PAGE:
Radiation and Cancer Biology
SS 05 - Biology 2 - Radiation and Immune Response Session I
48 - Dependency of Radiation Therapy and Combinatorial Radio-Immunotherapy Responses on the Systemic T Cell Immune Response
Sunday, October 21
5:15 PM - 5:25 PM
Location: Room 007 C/D
Kevin Chua, MBBS
National Cancer Centre Singapore: Consultant: Employee
National Cancer Centre Singapore: Consultant; Varian Medical Systems: Honoraria
National Cancer Centre Singapore: Co-Chair Neuro Oncology Cancer Service Workgroup
Dependency of Radiation Therapy and Combinatorial Radio-Immunotherapy Responses on the Systemic T Cell Immune Response
K. L. M. Chua1, E. L. L. Yeo1, X. Lin1, W. Ahamed1, P. L. Chu1, K. P. Low1, D. J. J. Poon1, E. H. W. Ong1, J. Wee1, A. Nardin2, M. Fehlings2, K. C. Soo1, and M. L. K. Chua1; 1National Cancer Centre Singapore, Singapore, Singapore, 2immunoSCAPE, Singapore, Singapore
Combinatorial immune checkpoint blockade (ICB) with radiotherapy (RT) potentiates anti-tumour response via modulation of the immune microenvironment. However, detailed host-specific mechanisms underpinning dramatic clinical responses of RT-ICB are poorly understood. Here, we performed in depth characterization of the systemic immune response in circulating T cells following treatment with RT and RT-ICB.
We recruited a cohort of 29 patients with biopsy-proven metastatic cancers (10 prostate, 10 EBV+ nasopharynx, 9 others) who underwent RT (N = 13) or RT-ICB (N = 16; anti-PD1/-PDL1/-CTLA4), under a prospective observational study protocol. All patients received ablative RT (8-50 Gy in 1-5 fractions). Patient blood samples were longitudinally collected at the following timepoints: baseline, 2 d, 7 d, and 14 d post-RT/RT-ICB. Circulating T cells were deeply profiled by using a customized CyTOF panel consisting of 41 phenotypic and functional marker molecules and high-performance dimensional reduction and clustering analysis (t-SNE and PhenoGraph).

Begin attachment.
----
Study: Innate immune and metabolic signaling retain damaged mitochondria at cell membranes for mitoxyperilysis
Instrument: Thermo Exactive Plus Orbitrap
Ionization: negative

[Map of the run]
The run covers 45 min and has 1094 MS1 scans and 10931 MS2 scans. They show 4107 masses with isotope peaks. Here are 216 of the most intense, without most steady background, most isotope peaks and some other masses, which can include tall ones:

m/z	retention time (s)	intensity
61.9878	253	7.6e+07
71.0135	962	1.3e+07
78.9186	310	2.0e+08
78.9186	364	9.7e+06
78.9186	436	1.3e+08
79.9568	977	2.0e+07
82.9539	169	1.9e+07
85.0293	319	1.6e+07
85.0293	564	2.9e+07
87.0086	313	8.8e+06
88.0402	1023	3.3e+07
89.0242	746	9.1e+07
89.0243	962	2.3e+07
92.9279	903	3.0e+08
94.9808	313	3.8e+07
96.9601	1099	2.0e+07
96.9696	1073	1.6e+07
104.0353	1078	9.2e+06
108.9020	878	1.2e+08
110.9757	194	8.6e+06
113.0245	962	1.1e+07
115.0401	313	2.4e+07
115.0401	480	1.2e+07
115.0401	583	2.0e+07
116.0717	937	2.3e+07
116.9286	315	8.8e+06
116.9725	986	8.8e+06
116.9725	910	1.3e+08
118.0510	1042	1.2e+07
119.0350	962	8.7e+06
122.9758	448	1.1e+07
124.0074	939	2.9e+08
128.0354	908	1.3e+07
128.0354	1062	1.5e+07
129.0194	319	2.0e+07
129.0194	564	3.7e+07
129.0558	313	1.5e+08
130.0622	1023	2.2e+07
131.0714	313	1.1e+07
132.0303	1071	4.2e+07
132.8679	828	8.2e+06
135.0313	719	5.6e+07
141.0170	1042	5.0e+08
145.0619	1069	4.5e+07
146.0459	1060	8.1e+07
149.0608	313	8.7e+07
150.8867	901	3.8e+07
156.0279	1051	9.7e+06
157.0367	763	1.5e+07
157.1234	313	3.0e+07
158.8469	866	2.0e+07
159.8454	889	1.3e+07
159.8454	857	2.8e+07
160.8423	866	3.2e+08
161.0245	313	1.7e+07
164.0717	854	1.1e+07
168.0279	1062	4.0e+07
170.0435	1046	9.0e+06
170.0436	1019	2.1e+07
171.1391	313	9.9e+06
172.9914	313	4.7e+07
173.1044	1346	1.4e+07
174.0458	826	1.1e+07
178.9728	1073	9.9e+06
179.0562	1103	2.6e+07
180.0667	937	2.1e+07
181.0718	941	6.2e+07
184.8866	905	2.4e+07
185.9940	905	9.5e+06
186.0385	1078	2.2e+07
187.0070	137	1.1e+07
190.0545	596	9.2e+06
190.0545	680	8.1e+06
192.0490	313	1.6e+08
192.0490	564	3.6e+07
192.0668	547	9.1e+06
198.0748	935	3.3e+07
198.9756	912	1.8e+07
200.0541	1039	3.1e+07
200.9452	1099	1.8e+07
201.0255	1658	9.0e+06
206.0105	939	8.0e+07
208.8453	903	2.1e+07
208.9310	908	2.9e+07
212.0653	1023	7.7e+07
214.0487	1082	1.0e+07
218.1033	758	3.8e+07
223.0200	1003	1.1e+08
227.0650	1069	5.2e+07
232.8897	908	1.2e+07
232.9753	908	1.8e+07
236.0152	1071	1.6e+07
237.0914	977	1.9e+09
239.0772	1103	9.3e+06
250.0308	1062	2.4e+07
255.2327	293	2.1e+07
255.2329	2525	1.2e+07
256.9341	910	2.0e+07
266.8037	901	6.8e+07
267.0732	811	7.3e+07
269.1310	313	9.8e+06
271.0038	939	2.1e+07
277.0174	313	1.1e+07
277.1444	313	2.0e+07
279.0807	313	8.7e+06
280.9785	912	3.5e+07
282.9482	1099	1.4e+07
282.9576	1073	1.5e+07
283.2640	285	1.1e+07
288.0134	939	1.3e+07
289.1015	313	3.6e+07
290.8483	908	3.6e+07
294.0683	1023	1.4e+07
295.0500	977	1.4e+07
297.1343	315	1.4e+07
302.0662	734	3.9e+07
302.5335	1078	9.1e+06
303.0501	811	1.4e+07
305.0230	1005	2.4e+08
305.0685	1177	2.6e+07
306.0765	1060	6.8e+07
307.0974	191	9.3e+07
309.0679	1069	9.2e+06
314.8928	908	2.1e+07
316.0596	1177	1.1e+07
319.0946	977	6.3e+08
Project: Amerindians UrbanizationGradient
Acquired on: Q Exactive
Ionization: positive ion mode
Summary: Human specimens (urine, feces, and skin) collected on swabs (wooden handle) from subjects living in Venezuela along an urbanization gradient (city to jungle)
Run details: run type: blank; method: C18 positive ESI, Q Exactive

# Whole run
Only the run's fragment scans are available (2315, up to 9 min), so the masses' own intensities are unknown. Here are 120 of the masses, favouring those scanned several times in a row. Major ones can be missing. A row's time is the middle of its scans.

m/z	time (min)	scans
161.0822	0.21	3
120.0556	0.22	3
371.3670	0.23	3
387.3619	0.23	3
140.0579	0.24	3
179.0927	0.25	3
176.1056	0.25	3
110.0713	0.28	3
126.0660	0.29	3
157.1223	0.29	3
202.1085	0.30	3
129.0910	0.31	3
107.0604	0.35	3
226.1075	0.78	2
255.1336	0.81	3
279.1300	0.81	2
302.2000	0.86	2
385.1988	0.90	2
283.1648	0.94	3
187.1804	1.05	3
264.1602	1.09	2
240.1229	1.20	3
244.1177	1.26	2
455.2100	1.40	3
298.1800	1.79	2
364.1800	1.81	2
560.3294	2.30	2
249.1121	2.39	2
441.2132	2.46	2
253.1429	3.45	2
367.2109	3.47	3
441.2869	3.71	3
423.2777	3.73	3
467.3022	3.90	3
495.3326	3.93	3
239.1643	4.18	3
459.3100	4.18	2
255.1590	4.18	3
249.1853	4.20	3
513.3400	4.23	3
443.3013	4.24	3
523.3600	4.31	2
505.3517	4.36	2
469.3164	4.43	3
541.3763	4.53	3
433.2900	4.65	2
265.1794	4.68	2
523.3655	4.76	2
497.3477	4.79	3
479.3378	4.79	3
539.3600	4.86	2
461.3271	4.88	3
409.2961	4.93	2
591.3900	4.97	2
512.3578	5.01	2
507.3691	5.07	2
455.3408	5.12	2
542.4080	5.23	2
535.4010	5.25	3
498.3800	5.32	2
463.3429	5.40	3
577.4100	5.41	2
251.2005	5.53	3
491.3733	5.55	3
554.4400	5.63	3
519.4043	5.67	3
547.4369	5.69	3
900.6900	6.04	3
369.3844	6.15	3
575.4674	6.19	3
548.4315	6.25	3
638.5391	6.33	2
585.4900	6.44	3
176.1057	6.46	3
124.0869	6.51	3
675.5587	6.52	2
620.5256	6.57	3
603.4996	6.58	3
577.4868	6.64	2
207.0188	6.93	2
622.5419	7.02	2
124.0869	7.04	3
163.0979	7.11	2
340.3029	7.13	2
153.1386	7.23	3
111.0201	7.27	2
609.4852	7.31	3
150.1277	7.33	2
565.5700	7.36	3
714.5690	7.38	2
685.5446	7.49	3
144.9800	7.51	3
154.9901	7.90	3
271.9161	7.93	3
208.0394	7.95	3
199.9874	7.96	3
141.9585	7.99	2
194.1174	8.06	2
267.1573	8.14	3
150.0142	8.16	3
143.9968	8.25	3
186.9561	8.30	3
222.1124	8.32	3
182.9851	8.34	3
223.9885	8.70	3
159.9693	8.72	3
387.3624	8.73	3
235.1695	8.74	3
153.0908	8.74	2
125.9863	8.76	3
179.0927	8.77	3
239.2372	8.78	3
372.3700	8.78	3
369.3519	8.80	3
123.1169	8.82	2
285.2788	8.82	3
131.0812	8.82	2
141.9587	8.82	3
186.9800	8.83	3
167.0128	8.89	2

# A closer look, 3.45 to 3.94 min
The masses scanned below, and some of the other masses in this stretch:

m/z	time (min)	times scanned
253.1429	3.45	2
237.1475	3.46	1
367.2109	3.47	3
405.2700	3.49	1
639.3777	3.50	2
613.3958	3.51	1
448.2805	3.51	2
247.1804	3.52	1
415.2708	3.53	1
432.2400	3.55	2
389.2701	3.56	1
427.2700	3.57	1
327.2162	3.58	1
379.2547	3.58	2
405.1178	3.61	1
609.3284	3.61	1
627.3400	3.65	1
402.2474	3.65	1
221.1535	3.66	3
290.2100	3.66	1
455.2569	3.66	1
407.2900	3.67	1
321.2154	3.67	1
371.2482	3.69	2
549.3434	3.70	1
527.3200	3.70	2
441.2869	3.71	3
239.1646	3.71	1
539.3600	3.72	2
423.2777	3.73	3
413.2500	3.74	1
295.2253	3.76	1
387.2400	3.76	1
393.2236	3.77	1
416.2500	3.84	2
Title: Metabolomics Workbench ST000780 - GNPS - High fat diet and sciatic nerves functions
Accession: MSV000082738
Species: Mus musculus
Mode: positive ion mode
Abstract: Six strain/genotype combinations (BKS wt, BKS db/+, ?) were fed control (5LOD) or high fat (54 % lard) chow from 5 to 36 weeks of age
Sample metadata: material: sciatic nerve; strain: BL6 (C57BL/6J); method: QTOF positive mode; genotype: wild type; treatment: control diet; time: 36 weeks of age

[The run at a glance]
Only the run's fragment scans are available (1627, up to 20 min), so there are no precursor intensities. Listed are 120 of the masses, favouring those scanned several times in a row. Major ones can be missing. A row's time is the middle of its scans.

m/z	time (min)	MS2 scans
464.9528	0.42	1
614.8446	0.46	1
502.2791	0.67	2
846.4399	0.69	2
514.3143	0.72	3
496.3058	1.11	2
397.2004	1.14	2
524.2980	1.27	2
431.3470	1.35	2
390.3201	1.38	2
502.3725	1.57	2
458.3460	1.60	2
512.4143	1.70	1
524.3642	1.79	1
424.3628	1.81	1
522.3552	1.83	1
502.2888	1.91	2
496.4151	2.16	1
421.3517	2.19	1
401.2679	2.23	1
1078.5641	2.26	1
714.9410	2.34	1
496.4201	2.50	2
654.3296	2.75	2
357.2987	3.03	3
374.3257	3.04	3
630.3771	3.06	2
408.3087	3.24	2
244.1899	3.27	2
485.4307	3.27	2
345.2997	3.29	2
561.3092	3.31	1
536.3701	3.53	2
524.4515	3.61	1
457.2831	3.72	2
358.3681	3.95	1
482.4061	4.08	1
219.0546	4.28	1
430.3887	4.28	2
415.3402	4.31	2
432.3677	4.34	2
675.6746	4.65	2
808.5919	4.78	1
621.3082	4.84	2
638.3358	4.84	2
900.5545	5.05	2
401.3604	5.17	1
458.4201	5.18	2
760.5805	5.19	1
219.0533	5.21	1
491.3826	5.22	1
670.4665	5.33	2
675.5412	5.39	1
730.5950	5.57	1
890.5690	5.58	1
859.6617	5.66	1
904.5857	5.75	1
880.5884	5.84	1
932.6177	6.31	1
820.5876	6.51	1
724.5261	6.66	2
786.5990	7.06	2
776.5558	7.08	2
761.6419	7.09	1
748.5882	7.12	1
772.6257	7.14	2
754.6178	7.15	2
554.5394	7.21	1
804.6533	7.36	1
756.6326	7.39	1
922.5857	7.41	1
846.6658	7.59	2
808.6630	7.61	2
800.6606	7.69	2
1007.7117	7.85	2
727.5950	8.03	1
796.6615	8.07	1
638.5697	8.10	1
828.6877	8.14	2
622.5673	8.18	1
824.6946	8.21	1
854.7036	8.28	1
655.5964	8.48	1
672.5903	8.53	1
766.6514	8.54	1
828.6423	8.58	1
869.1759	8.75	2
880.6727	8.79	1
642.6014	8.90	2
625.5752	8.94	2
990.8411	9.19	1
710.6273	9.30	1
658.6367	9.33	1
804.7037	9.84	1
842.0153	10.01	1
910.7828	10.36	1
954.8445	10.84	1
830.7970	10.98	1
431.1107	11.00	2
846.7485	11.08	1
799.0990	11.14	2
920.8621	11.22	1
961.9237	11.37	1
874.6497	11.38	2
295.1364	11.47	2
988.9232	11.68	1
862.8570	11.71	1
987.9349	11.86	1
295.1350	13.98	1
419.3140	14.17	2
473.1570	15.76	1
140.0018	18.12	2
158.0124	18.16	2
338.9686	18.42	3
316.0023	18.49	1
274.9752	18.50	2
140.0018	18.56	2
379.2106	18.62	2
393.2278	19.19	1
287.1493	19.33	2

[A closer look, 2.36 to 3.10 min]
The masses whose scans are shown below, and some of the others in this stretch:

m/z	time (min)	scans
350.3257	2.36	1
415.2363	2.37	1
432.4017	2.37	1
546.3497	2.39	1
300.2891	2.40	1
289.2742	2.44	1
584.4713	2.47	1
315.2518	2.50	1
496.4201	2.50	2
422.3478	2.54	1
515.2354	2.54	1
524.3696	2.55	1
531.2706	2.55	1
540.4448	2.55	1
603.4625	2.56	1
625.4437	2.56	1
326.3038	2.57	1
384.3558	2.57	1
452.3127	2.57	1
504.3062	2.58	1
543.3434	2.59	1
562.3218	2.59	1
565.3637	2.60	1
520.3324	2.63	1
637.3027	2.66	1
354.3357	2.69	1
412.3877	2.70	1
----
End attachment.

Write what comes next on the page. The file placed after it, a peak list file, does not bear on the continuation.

Median follow-up was 3.6 mo (0.5–8 mo). At time of reporting, 26 of 29 patients had evaluable lesions; response of any kind was observed in 9 of 12 cases in the RT cohort and 12 of 14 cases in the RT-ICB cohort. However, we observed increased complete response rates at 1 mo in the RT-ICB than RT group (50% vs 8%). Additionally, we observed abscopal responses in 2 of 14 RT-ICB cases. We detected significant shifts in the CD8+ and CD4+ T cells that peaked 7 d post-RT (P <0.001). Interestingly, the majority of responses (67%) involved the expansion of a distinct immunophenotype of elevated TbetDim
effector memory CD8+ and CD4+ T cells post-RT. These responses were reproduced in the RT-ICB cohort; in particular, CD28high
CD4+ T cells were increased in the exceptional responders (P = 0.027). Lastly, for a patient with abscopal response, this was associated with a 25% reduction of TH2 CD4+ T cells.
Here, we characterized the systemic immune repertoire of circulating CD8+ and CD4+ T cells in response to RT, either alone or in combination with immunotherapy. Our data suggests that expansion of a distinct CD28high
CD4+ T cell population may account for the dramatic responses to RT-immunotherapy.
Author Disclosure: K.L. Chua: Honoraria; Varian Medical Systems. Consultant; National Cancer Centre Singapore. Co-Chair Neuro Oncology Cancer Service Workgroup; National Cancer Centre Singapore. E.L. Yeo: None. X. Lin: None. W. Ahamed: None. M. Fehlings: None. M. Chua: None.